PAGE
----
2023 Healthcare Software Security Regulations: Guide to HIPAA and NHS

healthcare laptop

Healthcare software development is one of the main tendencies of 2020, and there is nothing to be surprised about. Given the experts’ forecasts, the COVID-19 pandemic is here to stay, and, thus, the telehealth and MedTech industries will continue growing at a tremendous pace. Sure enough, the telehealth domain was well off without the pandemic. Whereas now, it is going to develop even faster as the latest market analysis shows that the global Medtech market will reach the point of 17.2 billion by the end of 2025, which is an average compound annual growth rate (CAGR) of 24.1%. The stats are impressive, and so is the future of the telehealth industry.

Too many developers with brilliant projects in the pipeline stumble upon the same barrier – the legal codes of their target markets regulating every aspect of the product, from UI/UX to app’s architecture. Medical software developers fail to understand why their ideas may be hanging in the balance due to a single law provision. The answer is clear to understand: this is the world of sensitive data that we live in, and any healthcare software should make their products become HIPAA compliant and NHS certified. That is why, in this article, we will discuss the HIPAA and NHS regulations – the two landmark regulatory systems for healthcare software developers.

Why We Need Them

There are a lot of reasons why a healthcare software developer needs to stick to, let’s say, HIPAA guidelines. The laws and regulations mentioned above represent the legal basis for the successful functioning of your app. Given the increased sensitivity of people’s data, security in healthcare became a central concern in the United States and the United Kingdom – the two biggest markets of the telehealth industry.

Every company, eager to provide healthcare security solutions for those markets, has to stick to the patient data security provisions laid out in HIPAA and NHS regulations. Here comes a stepwise guide to how to be a HIPAA and NHS compliant healthcare software developer.

HIPAA Compliance and Certification

The U.S Congress adopted the Health Insurance Portability and Accountability Act in 1996 – the time when the Internet had nothing in common with healthcare; talking about HIPAA and Electronic Medical Records as mutually related concepts was complete nonsense. 
However, the updated HIPAA features a myriad of guidelines to follow if you want your software to be compliant and thus eligible for use on the United States territory. Following thorough research, we have boiled the list down to five main points adhering to which will give you the HIPAA Compliance Certificate.

HIPPA and NHS healthcare security guidelines 2020

Audit control

The Obama administration 2009 HITECH Act that fixed the HIPAA loopholes in the development of health information technology regulations. It has mandated external audits of every single healthcare software platform aimed to ensure that the software in question is compliant with the HIPAA patients’ information safety provisions.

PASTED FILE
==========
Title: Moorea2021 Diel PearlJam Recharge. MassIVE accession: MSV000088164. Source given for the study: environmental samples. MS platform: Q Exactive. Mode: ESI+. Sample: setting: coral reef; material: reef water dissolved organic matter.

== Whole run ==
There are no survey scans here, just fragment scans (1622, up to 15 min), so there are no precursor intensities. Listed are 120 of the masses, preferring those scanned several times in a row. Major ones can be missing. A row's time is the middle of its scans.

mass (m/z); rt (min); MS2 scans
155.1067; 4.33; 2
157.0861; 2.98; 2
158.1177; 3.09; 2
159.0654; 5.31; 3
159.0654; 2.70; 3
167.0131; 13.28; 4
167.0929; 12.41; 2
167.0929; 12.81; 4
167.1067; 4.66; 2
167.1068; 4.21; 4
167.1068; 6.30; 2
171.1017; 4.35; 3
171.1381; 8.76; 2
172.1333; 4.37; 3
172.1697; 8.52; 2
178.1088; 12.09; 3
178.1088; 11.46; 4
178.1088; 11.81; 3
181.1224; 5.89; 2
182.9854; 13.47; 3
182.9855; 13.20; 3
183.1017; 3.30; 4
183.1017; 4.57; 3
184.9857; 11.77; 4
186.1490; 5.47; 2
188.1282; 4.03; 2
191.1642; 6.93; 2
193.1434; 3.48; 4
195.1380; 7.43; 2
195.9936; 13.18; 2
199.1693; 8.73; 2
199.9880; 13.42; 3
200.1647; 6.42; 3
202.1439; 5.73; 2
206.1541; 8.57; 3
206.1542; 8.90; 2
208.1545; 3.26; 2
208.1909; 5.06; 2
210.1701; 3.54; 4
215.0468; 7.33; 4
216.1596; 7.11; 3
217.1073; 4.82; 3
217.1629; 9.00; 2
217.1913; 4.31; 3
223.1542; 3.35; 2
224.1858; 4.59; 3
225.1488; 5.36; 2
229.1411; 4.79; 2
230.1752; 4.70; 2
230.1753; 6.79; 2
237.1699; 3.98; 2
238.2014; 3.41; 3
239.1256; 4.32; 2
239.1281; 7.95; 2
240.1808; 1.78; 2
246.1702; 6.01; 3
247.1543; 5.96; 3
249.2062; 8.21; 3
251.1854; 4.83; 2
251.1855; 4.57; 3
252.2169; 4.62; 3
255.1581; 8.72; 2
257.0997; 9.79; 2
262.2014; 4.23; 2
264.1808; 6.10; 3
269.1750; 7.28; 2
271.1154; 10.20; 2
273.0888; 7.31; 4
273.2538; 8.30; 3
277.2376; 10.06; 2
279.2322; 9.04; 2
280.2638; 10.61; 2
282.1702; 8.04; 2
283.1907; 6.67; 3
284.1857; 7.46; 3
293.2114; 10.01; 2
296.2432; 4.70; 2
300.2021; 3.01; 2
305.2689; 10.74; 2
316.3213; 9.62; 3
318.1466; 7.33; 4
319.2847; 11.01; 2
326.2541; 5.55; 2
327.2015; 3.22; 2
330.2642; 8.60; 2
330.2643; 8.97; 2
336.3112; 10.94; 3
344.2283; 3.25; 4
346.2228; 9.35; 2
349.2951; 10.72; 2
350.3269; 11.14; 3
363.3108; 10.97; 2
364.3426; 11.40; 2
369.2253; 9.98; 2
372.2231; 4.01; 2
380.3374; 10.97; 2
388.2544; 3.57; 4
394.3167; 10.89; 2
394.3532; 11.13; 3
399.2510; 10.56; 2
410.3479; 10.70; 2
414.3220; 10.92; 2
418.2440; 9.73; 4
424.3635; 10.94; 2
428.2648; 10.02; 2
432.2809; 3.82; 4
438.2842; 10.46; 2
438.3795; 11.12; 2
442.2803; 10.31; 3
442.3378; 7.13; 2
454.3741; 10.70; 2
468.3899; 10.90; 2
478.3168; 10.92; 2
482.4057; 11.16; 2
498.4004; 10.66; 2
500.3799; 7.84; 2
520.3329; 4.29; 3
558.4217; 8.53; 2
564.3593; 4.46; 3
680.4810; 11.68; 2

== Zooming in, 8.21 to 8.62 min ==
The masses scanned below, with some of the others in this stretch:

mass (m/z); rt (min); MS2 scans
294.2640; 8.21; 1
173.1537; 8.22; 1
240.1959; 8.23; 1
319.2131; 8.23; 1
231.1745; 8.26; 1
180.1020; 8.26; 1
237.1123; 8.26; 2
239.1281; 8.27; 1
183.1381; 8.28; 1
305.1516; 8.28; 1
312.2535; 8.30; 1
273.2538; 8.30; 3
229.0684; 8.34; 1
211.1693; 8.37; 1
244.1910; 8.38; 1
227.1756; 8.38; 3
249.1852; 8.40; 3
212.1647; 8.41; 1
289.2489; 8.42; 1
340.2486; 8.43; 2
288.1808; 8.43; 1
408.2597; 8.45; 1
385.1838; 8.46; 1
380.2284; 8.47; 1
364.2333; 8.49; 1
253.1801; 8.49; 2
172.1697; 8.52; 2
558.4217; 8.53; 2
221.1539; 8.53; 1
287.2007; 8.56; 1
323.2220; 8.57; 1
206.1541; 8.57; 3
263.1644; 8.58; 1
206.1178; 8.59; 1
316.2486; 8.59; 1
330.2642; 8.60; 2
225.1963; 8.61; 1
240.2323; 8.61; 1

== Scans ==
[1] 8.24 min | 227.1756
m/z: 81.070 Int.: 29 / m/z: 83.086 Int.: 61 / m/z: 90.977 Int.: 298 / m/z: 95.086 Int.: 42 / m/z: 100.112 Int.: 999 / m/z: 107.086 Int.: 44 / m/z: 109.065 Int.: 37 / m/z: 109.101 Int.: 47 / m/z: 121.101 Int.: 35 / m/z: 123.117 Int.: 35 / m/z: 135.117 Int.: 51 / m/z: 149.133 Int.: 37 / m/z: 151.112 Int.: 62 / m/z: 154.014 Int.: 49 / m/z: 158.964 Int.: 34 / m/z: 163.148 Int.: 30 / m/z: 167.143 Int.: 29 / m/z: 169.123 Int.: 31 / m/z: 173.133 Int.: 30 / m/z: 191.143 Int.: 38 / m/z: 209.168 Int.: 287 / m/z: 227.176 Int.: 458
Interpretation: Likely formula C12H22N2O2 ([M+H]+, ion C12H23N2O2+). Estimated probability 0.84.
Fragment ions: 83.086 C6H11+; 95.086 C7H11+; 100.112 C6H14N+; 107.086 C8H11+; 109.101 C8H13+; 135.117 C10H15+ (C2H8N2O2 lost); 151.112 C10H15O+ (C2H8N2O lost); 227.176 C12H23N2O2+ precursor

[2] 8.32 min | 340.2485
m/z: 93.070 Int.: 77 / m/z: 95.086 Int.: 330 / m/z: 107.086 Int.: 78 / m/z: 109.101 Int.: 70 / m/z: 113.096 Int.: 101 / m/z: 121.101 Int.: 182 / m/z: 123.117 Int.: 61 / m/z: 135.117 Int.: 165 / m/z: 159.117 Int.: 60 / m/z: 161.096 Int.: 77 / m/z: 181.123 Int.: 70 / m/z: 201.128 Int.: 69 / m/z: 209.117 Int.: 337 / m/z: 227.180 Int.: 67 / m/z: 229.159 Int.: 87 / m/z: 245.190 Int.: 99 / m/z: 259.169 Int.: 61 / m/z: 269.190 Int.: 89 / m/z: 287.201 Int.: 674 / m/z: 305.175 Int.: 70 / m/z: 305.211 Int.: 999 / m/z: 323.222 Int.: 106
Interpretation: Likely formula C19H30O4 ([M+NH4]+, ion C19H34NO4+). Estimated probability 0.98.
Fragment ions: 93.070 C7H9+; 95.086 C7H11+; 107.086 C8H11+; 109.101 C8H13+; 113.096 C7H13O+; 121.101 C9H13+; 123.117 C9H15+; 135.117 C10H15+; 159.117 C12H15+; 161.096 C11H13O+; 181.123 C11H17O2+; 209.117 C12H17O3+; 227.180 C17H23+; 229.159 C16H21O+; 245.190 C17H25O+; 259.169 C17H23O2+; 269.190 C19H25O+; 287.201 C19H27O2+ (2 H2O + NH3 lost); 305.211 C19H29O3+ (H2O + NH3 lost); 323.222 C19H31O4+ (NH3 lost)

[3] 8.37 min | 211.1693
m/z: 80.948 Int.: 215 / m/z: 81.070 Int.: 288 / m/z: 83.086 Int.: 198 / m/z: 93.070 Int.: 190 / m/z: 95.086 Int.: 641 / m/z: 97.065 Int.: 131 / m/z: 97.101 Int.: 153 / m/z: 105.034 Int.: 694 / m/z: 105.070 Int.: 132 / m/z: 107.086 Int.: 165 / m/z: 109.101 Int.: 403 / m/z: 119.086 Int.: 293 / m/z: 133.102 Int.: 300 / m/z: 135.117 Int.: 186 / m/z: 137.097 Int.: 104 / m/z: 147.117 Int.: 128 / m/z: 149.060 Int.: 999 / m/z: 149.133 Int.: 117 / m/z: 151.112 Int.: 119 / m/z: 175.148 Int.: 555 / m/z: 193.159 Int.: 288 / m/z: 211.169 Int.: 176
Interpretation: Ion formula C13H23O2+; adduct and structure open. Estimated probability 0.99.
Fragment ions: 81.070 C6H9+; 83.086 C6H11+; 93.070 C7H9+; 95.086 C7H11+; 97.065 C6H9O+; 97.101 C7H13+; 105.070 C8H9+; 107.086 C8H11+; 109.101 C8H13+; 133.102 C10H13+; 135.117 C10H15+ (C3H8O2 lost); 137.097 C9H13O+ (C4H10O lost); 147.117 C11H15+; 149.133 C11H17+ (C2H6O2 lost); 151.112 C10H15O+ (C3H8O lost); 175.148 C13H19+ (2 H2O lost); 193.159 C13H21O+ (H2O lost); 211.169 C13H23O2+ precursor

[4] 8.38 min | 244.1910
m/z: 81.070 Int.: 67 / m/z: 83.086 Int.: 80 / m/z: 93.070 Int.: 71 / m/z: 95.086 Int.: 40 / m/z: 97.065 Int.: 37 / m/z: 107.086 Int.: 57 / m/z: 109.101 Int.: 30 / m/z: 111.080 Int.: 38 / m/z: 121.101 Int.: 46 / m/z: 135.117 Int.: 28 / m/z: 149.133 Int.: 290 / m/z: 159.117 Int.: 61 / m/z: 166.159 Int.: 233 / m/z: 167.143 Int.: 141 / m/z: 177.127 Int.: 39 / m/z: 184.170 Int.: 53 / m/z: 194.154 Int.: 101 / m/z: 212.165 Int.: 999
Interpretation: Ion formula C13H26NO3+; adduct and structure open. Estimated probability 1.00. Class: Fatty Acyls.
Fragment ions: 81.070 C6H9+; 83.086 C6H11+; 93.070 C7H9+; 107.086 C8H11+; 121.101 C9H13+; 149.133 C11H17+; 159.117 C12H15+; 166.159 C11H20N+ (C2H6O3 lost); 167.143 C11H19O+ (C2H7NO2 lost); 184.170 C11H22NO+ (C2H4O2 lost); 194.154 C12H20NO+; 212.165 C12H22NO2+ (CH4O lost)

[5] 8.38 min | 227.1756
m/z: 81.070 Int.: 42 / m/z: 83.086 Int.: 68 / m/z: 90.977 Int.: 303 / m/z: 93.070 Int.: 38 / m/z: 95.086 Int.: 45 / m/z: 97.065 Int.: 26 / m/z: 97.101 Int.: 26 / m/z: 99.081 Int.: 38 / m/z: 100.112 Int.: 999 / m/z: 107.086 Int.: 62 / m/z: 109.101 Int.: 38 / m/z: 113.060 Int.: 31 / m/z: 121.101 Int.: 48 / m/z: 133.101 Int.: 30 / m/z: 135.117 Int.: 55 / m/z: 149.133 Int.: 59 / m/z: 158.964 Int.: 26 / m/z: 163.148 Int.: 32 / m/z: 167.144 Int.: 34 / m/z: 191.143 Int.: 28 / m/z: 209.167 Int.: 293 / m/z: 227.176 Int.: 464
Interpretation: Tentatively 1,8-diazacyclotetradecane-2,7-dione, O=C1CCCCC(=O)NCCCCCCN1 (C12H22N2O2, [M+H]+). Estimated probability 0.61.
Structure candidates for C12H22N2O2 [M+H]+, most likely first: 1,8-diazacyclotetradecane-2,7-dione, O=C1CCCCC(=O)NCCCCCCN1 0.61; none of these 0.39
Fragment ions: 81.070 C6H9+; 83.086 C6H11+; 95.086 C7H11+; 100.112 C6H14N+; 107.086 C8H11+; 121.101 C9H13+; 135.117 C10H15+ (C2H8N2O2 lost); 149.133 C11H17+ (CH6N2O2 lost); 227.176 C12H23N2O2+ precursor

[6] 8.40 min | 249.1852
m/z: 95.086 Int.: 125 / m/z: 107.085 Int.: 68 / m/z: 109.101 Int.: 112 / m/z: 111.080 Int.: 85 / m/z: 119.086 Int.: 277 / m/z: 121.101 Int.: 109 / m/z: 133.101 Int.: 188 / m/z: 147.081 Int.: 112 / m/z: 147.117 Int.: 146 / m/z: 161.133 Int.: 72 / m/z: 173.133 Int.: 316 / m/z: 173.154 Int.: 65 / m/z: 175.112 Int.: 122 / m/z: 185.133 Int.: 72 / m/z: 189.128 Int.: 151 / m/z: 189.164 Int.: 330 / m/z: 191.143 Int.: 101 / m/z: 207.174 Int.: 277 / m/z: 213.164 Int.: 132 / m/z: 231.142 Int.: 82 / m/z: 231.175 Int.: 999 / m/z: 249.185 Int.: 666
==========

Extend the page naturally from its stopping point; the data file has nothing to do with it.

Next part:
As a result, the first thing that a product has to have to meet the HIPAA compliance requirements is a logging infrastructure that does not resist regulatory compliance. For example, you can use AWS’ CloudTrail to log the API calls, and when the audit time comes, these tools will bring you the evidence of compliance.

Access control

The products must help medical organizations obtain control over the information access modes. The end-users are to be able to control who and when has access to information, and the access control requirement must be paid specific attention. 
Under the Technical Safeguard Standard of HIPAA’s Administrative Simplification Security Rule, there are four essential features to be embedded into the product’s access control:
  • Unique user identification patterns;
  • Personnel/role-based authorization;
  • Automatic log-off;
  • Emergency access;
Developers have to carefully analyze the roles of each end-user to develop the personnel-based authorization feature. For example, nurses might not have the same access to patients’ PHI as doctors would. Meanwhile, doctors should not have the same amount of information about the patient’s solvency as the hospital’s administrator does. Working out the system of personnel-based access is crucial to developing HIPAA compliant software.

Centralized Identity Management

Authorizing users and defining their identity is another core requirement for developing HIPAA compliant software. Software developers have to devise the ways their products are going to track the logins, log-offs, users’ activity, sessions, and changes in the profiles. Nonetheless, the security measures are not to hinder the users’ experience and needs.
Sometimes, inefficient EMR software development can lead to lamentable consequences. For instance, a doctor must be able to access the files needed within a matter of seconds, as there might be a crucial decision pending due to the information logged in the EMR system.